LOUISVILLE, Ky. (AP) — Henry Berg-Brousseau, a transgender rights advocate whose story helped inspire opposition to trans-restrictive legislation in Kentucky, has died. He was 24.
Berg-Brousseau died Friday, said his mother, state Sen. Karen Berg. He “long struggled with mental illness, not because he was trans but born from his difficulty finding acceptance,” she said in a news release. The cause was suicide, she said.
Berg-Brousseau, of Arlington, Virginia, was the deputy press secretary for politics for the Human Rights Campaign, one of the nation’s largest LGBTQ advocacy organizations.
“Henry was first and foremost a fighter and an advocate. He was fighting for transgender rights as a teenager in Kentucky, far earlier than he should have had to,” HRC president Kelley Robinson said in a statement. “As part of his job at HRC, he faced down anti-transgender vitriol every single day, and no one was more aware of the harm that anti-transgender rhetoric, messaging, and legislation could have on his community.”
His mother, a Democrat from Louisville, said her son had finally found a community, “but that could not undo the brokenness that he already felt.”
Berg talked about her son during legislative proceedings as she opposed Kentucky bills aimed at restricting transgender rights — similar to those that have passed Republican statehouses across the country. They include a 2022 Kentucky law that restricts the ability of transgender girls and women to participate in school sports.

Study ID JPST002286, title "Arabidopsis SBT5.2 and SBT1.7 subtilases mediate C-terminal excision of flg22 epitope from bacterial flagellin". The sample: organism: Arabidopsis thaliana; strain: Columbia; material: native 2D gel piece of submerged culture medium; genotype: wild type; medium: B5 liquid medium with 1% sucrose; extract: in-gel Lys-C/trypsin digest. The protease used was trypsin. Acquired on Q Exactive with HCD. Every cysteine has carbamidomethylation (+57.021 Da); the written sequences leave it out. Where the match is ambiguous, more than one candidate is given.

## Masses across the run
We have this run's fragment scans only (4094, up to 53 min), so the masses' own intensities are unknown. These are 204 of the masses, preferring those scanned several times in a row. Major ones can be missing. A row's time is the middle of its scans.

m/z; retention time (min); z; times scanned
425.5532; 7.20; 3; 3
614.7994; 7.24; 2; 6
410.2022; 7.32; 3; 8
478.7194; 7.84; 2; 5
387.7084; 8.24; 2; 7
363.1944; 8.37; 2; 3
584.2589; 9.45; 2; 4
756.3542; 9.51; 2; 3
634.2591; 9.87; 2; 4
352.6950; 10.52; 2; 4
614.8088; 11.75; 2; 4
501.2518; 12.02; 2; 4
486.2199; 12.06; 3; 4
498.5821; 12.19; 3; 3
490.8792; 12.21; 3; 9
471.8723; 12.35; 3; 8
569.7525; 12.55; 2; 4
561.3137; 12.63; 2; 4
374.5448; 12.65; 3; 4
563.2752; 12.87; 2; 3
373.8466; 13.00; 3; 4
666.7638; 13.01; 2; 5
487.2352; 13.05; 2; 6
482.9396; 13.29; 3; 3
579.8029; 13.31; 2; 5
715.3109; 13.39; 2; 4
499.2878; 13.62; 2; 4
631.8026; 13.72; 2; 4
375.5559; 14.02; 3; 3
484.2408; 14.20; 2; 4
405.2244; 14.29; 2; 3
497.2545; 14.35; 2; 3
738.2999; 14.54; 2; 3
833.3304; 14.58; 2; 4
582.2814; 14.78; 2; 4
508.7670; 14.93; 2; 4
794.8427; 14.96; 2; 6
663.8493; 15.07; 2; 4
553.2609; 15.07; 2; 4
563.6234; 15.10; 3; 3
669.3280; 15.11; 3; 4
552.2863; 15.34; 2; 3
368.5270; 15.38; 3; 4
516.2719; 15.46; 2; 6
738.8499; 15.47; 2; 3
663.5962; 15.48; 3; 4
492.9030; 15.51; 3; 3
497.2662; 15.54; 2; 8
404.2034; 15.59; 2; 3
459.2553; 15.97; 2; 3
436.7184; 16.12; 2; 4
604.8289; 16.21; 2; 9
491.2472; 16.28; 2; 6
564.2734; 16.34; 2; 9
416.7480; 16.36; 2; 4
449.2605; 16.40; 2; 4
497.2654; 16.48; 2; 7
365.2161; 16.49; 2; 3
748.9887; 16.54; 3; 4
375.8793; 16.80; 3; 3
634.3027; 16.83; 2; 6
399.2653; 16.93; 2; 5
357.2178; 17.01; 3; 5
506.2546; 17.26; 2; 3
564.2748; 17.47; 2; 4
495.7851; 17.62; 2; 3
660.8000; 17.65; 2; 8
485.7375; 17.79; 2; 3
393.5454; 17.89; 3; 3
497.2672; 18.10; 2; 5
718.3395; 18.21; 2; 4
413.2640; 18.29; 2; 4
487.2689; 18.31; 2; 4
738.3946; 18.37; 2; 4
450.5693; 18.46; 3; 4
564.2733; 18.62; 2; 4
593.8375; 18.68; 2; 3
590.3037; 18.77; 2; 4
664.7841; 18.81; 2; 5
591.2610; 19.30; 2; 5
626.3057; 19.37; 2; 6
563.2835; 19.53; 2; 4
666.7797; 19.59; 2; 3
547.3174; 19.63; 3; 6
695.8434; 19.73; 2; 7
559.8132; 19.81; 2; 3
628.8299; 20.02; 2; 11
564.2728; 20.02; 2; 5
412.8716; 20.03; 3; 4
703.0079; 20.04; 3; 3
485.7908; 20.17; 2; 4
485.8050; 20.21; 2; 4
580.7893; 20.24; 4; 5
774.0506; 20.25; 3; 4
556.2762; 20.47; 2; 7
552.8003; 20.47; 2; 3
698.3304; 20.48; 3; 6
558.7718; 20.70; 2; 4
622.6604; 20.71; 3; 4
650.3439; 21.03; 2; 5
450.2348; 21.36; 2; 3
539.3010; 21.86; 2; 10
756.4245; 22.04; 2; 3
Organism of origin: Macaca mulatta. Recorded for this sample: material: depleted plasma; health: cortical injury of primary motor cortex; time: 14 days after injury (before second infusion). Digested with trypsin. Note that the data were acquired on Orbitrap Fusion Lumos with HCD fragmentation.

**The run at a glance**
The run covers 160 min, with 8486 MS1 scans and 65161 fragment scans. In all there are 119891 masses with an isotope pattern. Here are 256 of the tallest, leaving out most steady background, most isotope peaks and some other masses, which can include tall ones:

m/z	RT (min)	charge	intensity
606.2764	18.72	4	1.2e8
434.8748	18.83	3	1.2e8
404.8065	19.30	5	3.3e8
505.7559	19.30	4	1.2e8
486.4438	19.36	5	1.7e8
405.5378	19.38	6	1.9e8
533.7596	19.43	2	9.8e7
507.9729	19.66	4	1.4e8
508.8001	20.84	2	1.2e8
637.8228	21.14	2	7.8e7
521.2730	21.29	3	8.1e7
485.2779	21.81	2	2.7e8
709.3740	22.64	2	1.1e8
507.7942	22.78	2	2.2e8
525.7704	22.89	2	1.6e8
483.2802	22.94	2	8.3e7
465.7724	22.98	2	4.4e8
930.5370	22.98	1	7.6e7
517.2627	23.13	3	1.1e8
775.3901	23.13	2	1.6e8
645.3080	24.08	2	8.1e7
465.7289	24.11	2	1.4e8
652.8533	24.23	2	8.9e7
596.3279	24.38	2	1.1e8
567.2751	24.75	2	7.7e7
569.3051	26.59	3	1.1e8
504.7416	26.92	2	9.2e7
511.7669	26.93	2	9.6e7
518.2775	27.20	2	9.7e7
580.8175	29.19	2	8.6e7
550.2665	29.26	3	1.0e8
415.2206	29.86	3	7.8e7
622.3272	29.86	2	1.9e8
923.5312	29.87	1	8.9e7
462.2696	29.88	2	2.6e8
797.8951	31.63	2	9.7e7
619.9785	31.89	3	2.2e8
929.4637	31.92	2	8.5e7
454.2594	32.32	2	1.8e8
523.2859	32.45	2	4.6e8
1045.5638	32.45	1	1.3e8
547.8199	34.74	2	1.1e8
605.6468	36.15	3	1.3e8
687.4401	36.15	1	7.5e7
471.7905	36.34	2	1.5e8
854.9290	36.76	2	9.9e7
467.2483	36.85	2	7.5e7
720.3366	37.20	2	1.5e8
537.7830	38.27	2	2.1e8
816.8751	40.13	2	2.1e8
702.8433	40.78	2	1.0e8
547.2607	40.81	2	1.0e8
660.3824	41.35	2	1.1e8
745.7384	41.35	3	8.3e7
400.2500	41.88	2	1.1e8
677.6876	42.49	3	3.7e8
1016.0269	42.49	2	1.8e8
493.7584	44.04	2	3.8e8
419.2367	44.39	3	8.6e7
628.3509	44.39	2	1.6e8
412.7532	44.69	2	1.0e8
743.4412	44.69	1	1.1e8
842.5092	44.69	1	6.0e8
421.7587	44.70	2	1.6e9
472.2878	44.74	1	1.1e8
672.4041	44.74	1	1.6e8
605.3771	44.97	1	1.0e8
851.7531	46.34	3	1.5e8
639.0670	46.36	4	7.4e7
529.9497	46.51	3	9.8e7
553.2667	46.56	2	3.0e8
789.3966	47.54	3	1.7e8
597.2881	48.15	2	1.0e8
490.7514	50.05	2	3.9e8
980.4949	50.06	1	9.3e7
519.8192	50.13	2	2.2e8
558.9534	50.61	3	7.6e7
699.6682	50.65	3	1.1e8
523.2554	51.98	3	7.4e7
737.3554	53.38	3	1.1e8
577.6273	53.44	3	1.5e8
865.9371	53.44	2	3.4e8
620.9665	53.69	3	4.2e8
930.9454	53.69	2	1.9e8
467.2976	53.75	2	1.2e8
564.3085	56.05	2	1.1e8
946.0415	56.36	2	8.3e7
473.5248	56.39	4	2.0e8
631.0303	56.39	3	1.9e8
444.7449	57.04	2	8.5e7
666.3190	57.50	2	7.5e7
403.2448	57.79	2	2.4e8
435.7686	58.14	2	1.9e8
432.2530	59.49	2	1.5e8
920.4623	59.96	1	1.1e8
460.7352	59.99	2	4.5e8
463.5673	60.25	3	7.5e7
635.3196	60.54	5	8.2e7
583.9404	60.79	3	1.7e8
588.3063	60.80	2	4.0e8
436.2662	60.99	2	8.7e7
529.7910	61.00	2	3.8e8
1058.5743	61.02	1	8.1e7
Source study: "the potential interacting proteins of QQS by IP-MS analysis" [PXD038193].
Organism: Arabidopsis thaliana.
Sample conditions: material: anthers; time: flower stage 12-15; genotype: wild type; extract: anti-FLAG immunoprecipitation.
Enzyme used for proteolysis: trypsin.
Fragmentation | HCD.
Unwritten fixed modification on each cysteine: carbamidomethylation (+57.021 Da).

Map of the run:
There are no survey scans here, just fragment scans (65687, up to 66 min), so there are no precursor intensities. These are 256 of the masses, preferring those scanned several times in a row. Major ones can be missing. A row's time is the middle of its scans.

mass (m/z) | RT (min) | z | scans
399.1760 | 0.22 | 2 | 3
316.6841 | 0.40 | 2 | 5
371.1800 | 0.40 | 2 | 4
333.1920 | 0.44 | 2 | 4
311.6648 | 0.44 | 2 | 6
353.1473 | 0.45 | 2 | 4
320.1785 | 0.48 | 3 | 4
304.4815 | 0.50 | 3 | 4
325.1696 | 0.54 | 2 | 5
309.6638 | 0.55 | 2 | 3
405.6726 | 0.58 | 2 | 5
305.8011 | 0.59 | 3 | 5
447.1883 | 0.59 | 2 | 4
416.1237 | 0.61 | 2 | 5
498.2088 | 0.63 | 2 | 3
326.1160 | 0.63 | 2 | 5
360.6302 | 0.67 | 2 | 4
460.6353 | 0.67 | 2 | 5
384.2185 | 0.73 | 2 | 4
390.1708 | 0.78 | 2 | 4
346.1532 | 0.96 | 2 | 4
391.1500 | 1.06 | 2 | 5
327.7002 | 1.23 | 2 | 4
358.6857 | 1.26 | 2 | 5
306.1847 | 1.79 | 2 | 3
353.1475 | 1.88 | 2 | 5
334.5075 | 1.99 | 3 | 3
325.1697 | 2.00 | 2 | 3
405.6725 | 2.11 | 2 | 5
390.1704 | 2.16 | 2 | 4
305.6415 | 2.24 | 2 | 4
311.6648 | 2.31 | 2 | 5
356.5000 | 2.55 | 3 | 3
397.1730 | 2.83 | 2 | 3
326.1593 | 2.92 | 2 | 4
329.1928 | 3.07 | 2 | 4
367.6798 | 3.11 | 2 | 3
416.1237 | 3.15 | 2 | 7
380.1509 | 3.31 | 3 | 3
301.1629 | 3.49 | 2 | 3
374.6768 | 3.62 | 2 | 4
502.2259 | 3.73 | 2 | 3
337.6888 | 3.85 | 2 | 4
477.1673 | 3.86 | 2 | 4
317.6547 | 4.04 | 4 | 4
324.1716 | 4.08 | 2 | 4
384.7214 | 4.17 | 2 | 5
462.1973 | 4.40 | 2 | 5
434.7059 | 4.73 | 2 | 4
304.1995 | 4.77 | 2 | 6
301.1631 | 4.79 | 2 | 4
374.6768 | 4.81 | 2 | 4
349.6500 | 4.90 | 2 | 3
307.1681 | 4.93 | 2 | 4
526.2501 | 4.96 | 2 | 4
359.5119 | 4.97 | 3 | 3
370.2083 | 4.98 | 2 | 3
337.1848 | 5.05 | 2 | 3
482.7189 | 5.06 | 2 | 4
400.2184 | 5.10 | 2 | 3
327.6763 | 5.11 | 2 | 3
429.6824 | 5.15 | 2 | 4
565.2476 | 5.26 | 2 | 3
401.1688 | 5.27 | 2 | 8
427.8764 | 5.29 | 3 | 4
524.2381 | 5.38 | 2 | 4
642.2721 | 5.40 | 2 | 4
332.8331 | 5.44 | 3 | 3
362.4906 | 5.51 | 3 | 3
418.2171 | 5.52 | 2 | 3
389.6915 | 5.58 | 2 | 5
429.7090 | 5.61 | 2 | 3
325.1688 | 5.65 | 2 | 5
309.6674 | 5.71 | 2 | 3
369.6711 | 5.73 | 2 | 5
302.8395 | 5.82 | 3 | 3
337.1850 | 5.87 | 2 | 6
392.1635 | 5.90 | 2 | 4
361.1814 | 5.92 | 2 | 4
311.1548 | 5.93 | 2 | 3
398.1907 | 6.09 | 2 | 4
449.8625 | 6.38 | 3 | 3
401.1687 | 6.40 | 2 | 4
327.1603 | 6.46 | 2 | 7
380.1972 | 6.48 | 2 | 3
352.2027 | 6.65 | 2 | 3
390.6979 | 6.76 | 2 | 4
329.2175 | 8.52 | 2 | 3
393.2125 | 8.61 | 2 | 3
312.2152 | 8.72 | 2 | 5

“On a daily basis at his job Henry would be aware of the hateful and vile anti-trans messaging being circulated around this country and focused at his workplace,” Berg said in a news release. “This hate building across the country weighed on him. In one of our last conversations he wondered if he was safe walking down the street.”
Berg, a physician and professor from Louisville who was first elected to the state Senate in 2020, said her son spent his life “working to extend grace, compassion and understanding to everyone.” She said the “vitriol against trans people” has ”real-world implications for how transgender people view their place in the world and how they are treated as they just try to live their lives.”
“If I have one ask, it would be this: practice tolerance and grace,” Berg said. “Work on loving your neighbor.”
Copyright © 2023 The Associated Press. All rights reserved. This material may not be published, broadcast, written or redistributed.